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Why It's Important to Know About Sepsis

What is sepsis and why should you be concerned about it? Health care providers regularly warn about the dangers of developing sepsis following surgery or as a complication of other illnesses.

Sepsis is a severe illness caused by an infection that can begin anywhere in the body. It can be life-threatening and affect anyone. Nationally, more than 100,000 cases of sepsis occur each year with a 28.2% percent mortality rate in 2014.

“It’s very important to be aware of the signs and symptoms of sepsis so that the person affected can be treated as quickly as possible,” says Dr. Carmen Agcaoili, critical care pulmonologist and medical director of the Intensivist Program and Critical Care Units at Washington Hospital. Left unchecked, sepsis is deadly.

When you have an infection, your body sets your immune system to work to fight it, Dr. Agcaoili explains. Normally, the immune system, often aided by medication, rest and other strategies, is successful in defeating the infection.

Sepsis occurs when the immune system’s reaction is excessive and becomes more than the body can tolerate. Organs in the body, including the kidneys, may stop functioning, and the patient may go into septic shock. This progression, often leading to death, can happen very quickly, within hours.

Sepsis is easily controlled if you know the symptoms to watch for, Dr. A. explains. “It’s not unlike being aware of the symptoms of a heart attack or stroke. If you know what to look for and act quickly, the infection can be treated effectively.”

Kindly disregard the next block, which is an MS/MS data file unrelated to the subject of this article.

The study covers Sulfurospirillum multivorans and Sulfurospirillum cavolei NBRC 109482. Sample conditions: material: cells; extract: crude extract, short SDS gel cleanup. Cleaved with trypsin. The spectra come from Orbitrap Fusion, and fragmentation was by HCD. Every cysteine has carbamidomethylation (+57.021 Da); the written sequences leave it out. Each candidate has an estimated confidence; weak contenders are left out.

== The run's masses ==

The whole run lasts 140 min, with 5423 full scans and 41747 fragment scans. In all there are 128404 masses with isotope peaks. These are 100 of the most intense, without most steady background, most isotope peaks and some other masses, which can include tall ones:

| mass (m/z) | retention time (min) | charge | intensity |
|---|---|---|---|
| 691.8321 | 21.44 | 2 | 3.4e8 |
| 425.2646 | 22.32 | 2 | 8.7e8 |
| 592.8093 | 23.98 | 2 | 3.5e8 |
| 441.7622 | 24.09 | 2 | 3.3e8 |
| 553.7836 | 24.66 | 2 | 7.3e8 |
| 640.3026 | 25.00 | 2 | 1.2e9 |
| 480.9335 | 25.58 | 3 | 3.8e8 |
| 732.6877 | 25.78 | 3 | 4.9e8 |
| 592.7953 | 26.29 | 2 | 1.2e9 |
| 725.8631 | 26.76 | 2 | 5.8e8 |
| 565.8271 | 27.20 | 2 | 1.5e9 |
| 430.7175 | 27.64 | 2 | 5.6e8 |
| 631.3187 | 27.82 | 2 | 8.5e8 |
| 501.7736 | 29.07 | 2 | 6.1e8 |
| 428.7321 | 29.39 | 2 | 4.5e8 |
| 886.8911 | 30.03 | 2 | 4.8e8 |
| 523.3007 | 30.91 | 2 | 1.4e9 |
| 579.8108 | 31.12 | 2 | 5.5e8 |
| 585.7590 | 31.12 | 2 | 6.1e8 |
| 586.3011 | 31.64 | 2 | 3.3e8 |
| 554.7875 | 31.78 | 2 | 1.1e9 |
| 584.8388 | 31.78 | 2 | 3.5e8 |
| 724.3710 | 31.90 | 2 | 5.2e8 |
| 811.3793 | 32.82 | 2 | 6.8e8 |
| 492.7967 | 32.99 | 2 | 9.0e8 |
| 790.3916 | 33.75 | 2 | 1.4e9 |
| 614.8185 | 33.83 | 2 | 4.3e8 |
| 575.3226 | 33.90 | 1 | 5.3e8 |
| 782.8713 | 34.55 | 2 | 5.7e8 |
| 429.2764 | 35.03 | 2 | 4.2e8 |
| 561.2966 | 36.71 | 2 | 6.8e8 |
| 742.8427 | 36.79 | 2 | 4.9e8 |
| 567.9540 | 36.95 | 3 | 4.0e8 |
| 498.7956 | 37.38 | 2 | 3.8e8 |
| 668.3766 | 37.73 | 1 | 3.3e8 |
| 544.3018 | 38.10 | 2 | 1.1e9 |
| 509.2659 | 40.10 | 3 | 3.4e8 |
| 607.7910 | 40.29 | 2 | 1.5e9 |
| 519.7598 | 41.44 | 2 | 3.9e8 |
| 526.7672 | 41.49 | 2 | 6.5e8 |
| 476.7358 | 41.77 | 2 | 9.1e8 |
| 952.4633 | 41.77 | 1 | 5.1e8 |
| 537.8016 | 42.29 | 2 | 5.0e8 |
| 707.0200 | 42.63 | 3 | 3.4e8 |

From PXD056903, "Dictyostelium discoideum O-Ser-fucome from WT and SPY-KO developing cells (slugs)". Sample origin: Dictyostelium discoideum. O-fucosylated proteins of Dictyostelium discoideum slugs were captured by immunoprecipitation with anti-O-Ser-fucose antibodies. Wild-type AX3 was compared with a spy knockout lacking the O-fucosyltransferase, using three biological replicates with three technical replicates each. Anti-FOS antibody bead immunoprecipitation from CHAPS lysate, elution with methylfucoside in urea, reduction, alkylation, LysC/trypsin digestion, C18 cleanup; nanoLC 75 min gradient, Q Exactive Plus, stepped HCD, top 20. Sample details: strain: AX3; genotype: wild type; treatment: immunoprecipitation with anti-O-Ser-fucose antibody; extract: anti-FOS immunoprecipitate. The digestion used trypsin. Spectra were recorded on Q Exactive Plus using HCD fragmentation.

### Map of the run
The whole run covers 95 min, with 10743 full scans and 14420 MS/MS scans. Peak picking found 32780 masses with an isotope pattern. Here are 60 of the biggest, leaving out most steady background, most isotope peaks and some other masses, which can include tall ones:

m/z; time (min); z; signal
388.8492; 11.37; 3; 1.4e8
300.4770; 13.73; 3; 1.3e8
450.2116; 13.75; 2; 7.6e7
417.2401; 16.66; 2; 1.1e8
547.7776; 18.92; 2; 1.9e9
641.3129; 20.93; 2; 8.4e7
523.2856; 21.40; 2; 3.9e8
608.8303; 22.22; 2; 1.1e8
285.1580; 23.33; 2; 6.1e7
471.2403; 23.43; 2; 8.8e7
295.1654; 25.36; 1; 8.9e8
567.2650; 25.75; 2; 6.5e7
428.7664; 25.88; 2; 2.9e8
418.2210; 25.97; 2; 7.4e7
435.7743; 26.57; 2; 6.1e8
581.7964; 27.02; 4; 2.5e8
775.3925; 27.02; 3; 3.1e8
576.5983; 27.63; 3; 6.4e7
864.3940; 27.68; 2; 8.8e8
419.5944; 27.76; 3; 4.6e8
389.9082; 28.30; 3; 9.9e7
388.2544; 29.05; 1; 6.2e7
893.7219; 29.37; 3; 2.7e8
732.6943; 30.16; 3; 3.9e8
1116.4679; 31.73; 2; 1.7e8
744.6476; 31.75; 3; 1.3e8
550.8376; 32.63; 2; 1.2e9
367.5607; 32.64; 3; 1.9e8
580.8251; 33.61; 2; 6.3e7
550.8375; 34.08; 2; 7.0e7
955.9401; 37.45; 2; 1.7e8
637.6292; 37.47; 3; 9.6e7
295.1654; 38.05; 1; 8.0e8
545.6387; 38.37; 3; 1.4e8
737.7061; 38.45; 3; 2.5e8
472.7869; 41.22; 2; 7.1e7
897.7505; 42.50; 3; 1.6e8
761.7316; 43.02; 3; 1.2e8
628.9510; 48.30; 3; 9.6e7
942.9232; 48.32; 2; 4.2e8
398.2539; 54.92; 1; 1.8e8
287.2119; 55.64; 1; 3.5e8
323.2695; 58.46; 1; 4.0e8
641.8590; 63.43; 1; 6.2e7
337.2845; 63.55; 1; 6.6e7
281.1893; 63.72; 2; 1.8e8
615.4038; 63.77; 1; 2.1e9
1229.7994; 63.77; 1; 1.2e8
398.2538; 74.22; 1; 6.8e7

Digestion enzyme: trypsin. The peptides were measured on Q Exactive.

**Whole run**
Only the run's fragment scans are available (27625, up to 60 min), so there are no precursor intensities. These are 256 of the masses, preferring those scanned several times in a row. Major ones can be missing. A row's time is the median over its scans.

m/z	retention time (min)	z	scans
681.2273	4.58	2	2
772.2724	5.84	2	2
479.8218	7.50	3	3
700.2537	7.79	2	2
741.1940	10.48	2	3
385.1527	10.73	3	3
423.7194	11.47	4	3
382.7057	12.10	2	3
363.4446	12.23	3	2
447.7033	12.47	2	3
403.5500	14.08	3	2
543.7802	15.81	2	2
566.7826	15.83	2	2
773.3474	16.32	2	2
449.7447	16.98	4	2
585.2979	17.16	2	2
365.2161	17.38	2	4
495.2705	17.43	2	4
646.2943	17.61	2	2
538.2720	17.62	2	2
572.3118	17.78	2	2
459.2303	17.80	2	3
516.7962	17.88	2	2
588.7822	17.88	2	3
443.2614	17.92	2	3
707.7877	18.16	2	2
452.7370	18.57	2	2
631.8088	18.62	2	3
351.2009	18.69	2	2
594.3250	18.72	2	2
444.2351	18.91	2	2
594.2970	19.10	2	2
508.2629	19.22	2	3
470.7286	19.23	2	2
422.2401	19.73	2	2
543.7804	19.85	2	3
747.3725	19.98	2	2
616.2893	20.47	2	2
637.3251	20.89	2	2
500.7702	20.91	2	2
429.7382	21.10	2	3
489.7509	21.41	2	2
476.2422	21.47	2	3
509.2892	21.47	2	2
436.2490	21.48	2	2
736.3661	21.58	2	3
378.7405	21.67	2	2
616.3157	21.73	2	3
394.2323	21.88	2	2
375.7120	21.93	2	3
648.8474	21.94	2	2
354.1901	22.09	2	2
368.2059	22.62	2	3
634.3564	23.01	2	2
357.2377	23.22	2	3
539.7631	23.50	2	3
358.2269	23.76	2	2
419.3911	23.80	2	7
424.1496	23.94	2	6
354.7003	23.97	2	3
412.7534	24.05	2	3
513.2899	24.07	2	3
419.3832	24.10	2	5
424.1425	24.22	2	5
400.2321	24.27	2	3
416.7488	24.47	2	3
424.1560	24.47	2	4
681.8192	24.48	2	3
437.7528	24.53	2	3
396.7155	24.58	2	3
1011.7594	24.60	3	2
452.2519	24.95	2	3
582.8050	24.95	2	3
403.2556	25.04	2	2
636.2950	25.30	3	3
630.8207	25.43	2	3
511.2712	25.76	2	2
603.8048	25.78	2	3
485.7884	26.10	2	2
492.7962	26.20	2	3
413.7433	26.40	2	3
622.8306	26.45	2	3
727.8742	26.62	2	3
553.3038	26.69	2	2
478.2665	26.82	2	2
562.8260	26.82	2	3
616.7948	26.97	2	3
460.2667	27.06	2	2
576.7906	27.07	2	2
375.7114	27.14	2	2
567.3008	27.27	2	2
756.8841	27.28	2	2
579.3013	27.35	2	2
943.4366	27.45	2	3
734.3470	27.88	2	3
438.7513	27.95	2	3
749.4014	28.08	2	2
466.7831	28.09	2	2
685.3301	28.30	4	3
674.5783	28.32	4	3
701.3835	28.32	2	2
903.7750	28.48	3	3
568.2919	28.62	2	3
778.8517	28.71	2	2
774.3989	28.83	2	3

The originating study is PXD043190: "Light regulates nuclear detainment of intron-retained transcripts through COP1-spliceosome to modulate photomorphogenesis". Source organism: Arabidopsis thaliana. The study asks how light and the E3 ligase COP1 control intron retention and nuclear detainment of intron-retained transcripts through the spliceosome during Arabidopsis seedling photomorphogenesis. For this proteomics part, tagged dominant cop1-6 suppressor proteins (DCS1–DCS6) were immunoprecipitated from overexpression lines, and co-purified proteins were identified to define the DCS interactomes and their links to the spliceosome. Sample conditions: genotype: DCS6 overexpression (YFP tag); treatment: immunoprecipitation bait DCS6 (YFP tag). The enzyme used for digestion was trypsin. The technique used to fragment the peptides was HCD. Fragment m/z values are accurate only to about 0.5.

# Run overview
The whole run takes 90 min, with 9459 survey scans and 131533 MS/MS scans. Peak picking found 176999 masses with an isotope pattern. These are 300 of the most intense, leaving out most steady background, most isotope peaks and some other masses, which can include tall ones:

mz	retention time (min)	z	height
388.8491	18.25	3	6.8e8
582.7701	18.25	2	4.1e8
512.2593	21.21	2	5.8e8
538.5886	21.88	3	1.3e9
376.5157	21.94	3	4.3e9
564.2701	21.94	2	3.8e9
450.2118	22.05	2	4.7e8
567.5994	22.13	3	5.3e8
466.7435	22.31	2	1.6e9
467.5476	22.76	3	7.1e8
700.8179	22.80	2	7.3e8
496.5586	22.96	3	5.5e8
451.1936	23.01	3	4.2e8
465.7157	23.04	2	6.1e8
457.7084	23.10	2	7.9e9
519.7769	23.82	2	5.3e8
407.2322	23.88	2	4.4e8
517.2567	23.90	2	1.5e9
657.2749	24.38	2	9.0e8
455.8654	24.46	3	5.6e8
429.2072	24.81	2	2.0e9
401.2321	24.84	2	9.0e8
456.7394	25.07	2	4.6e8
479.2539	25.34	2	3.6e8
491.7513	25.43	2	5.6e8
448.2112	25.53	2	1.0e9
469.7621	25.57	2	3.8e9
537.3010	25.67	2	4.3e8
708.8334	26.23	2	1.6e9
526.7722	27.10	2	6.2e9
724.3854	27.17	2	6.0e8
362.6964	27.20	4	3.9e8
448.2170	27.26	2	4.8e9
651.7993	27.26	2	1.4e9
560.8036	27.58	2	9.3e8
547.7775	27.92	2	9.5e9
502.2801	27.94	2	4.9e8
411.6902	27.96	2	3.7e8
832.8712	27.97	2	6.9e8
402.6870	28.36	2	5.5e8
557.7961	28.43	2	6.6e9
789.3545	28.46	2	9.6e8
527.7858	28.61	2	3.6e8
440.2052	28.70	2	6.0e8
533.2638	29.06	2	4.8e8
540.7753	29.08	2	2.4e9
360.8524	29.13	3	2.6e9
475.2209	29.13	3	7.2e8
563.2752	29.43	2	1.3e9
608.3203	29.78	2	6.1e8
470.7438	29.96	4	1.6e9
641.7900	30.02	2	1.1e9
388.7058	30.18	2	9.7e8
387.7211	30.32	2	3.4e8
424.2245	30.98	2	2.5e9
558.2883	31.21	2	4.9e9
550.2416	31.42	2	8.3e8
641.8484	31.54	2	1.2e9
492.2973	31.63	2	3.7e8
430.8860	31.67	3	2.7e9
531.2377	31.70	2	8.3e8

To educate the public about sepsis and its symptoms, Washington Hospital is offering a free community seminar, “The Signs and Symptoms of Sepsis,” from 1 to 3 p.m. on Tuesday, August 4. The seminar, led by Dr. Agcaoili, will be in the Conrad E. Anderson, M.D. Auditorium, Rooms A & B, Washington West, 2500 Mowry Avenue, in Fremont.

While anyone can develop sepsis, those who are more vulnerable include the elderly, infants, individuals with weak immune systems or those undergoing chemotherapy. People with diabetes, cancer or chronic illnesses such as kidney, lung or liver disease also are at increased risk.

Key signs to watch for are a fever; a possible source of infection such as a sore throat, pneumonia or an open wound; and confusion or altered consciousness on the part of the affected person, Dr. Agcaoili says.

“If someone suddenly develops a fever, becomes confused or doesn’t seem ‘quite right,’ the best thing you can do is to get that person to the Emergency Room for evaluation,” she adds. “Just like a possible heart attack or stroke, it always is best to act quickly. The old saying: ‘Better Safe Than Sorry’ certainly comes into play here.”

For the past several years, Washington Hospital has been successful in reducing its sepsis mortality rate to less than 8 to 10 percent, significantly lower than the national average. A key has been implementing a “Sepsis Bundle” which is a group of proven interventions that, when completed quickly (generally within three to six hours of the patient’s arrival in the Emergency Room), can produce a better outcome for the patient.

The “bundle” steps include checking the lactic acid level in the blood, drawing blood cultures, giving a broad spectrum of antibiotics and fluids and administering drugs that help increase blood pressure to a normal level.

Washington Hospital’s Sepsis Project was initiated in 2007 with a generous grant from the Gordon and Betty Moore Foundation and a supplemental grant in 2008. The program coordinated by Katie Choy, RN, CNS has focused on the Emergency Room, Intensive Care and Medical/Surgical units with protocols to recognize sepsis quickly and to initiate aggressive treatment.

Washington hospital was accepted as part of the National Surviving Sepsis Campaign Collaborative (60 participating hospitals) and partnered with the Alameda Emergency Medical Services and Highland Hospital in sepsis research studies.

To register for the August 4, 2015 seminar on the signs and symptoms of sepsis, visit or call 800.963.7070.